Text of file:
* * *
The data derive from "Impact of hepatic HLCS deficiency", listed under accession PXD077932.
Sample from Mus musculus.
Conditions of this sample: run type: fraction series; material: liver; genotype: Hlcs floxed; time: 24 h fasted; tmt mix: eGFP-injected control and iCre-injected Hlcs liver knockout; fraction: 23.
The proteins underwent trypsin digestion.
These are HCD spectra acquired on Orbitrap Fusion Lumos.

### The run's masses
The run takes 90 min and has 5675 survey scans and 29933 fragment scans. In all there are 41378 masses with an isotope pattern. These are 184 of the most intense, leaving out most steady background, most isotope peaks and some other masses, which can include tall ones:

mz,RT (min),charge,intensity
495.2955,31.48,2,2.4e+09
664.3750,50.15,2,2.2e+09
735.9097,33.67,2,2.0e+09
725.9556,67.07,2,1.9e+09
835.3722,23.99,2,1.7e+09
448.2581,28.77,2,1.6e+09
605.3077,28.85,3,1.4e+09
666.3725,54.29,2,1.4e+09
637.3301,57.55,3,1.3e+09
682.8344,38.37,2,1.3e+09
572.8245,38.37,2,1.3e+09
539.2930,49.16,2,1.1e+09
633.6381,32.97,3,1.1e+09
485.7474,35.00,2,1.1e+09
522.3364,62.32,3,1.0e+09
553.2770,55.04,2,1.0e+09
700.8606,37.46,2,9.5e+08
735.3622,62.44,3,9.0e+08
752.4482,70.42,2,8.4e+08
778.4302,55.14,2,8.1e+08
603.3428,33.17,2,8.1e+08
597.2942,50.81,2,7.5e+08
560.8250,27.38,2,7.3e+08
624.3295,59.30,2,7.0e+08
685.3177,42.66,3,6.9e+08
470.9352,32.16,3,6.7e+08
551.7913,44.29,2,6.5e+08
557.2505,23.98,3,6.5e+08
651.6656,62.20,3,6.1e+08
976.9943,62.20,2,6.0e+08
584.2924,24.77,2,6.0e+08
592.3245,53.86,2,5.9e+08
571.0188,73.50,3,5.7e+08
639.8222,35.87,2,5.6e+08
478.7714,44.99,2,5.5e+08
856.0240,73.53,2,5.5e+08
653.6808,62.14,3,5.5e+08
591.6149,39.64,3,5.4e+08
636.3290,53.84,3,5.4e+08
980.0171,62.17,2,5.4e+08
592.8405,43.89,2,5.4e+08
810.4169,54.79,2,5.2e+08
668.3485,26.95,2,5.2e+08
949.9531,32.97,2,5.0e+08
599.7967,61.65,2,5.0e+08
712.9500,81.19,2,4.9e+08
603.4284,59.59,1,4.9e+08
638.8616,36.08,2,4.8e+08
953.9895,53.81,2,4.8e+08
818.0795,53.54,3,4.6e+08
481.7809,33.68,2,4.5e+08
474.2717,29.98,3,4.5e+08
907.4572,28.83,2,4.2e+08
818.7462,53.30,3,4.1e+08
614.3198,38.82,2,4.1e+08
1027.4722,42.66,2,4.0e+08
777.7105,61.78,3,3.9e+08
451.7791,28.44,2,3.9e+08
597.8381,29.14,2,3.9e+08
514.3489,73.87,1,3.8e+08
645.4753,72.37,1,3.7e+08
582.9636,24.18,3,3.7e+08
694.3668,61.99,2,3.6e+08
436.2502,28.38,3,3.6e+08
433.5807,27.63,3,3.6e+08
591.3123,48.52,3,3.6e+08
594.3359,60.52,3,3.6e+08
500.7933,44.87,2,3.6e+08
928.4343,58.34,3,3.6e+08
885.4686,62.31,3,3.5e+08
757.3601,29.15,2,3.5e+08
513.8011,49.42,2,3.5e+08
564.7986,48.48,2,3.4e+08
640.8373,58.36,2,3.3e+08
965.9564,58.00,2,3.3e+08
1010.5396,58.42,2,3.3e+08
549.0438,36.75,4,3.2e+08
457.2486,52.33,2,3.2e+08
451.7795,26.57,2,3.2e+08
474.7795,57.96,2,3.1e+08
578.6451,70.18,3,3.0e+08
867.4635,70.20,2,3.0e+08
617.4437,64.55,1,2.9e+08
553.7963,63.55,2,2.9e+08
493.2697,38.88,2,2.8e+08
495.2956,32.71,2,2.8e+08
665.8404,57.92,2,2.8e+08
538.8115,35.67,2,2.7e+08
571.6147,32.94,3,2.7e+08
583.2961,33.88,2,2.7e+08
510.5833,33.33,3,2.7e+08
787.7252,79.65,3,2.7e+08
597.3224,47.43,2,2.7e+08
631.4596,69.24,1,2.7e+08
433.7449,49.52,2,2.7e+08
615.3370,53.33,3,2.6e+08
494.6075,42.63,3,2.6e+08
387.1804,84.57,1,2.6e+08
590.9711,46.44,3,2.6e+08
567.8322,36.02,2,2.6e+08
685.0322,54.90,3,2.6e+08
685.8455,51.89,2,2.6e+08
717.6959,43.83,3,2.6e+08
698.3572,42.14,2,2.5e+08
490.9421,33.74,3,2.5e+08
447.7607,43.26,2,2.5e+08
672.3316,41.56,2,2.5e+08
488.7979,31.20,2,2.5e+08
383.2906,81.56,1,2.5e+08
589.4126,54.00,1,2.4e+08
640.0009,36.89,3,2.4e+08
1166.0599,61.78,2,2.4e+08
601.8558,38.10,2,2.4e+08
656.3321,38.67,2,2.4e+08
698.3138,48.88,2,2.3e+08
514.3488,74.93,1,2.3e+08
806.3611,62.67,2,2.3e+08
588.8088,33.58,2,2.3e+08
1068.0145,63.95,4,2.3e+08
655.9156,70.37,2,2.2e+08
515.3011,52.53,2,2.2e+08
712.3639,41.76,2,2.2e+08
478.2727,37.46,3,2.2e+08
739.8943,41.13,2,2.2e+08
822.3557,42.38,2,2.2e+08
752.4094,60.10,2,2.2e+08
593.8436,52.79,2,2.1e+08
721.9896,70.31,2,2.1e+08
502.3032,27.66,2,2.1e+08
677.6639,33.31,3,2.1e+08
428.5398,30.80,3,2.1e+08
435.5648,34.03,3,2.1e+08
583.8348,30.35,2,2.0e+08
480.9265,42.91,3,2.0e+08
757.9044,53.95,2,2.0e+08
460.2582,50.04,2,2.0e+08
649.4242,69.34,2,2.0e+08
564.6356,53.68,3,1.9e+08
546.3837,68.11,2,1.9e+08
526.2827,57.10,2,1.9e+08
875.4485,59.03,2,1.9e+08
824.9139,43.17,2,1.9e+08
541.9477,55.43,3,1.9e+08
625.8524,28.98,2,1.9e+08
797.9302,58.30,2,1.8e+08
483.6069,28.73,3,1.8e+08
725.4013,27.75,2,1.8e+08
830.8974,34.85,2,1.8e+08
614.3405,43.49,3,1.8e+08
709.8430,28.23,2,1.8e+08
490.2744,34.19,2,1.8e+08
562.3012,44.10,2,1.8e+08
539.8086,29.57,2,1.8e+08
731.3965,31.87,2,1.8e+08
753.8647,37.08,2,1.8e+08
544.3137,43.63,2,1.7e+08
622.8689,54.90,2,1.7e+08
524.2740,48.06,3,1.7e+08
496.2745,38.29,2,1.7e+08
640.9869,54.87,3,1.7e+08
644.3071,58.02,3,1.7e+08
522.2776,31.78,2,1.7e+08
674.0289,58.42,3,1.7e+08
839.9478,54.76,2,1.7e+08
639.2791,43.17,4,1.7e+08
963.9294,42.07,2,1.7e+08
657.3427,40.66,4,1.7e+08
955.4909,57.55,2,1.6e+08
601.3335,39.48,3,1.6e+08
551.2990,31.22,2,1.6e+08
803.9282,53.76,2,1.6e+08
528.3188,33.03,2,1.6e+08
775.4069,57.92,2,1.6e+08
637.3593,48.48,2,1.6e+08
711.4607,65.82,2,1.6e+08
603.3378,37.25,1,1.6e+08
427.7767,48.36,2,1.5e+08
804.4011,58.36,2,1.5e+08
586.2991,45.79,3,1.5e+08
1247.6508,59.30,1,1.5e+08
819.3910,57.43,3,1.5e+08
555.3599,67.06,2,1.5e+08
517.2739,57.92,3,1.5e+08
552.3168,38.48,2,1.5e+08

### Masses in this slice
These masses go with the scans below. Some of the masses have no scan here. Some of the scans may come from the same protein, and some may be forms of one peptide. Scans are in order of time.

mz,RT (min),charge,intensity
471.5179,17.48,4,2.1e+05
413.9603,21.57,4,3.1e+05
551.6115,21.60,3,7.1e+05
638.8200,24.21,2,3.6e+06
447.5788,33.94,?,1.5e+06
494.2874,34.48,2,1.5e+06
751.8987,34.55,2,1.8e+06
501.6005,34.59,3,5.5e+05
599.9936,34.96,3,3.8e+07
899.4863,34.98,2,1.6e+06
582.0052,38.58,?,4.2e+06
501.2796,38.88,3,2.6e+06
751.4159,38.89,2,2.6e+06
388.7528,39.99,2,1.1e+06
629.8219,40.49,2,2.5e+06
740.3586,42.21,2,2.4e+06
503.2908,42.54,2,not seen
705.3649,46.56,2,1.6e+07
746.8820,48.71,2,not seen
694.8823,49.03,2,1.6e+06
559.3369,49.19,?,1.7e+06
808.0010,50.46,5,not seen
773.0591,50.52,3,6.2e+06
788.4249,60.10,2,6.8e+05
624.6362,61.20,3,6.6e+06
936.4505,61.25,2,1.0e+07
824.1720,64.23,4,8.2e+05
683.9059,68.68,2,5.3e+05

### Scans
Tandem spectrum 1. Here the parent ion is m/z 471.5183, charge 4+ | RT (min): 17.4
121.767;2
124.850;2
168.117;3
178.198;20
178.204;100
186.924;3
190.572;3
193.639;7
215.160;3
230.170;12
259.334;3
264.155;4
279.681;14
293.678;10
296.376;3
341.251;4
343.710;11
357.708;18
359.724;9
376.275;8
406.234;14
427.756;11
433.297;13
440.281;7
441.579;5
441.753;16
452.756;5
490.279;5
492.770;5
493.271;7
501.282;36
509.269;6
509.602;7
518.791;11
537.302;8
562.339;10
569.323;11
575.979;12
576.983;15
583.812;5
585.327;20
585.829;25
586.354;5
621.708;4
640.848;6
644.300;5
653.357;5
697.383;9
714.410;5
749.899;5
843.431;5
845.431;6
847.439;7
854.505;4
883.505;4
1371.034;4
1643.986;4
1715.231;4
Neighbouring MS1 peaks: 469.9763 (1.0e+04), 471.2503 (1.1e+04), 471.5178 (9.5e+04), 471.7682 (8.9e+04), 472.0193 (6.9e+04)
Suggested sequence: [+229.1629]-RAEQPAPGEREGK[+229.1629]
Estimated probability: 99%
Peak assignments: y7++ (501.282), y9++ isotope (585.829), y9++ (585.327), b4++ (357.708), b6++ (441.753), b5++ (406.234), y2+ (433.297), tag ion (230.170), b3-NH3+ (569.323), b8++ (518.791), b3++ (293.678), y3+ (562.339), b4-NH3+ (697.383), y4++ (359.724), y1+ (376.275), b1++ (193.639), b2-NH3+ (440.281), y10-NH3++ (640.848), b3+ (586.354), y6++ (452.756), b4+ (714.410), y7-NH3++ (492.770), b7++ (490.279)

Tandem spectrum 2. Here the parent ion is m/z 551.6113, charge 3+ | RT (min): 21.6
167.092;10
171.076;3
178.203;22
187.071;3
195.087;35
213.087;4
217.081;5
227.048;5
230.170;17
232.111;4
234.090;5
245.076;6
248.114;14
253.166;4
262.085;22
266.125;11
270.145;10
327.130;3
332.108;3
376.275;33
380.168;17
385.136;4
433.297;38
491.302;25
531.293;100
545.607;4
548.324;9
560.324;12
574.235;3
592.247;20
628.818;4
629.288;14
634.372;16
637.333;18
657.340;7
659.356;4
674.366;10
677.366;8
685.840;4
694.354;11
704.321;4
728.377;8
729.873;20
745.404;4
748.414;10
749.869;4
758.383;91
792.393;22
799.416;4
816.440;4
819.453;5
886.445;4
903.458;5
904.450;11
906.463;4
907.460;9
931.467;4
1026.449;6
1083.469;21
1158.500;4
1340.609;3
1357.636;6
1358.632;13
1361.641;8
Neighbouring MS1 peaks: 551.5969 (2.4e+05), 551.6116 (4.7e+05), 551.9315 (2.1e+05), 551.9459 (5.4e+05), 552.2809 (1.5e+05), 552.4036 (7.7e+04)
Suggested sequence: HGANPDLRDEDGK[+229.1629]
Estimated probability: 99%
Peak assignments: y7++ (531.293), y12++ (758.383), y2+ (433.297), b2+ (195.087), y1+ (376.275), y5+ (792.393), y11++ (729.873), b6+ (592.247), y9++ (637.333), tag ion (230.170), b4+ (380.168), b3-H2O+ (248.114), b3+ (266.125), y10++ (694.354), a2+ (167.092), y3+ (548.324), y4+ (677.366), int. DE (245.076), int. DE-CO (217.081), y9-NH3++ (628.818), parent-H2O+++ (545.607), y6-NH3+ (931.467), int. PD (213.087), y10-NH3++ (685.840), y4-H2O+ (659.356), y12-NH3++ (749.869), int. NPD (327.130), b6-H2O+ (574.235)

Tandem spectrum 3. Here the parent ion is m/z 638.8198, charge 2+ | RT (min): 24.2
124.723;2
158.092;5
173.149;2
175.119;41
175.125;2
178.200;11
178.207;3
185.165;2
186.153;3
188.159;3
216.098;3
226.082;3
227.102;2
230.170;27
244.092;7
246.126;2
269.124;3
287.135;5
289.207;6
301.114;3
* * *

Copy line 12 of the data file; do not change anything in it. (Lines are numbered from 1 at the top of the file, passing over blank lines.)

725.9556,67.07,2,1.9e+09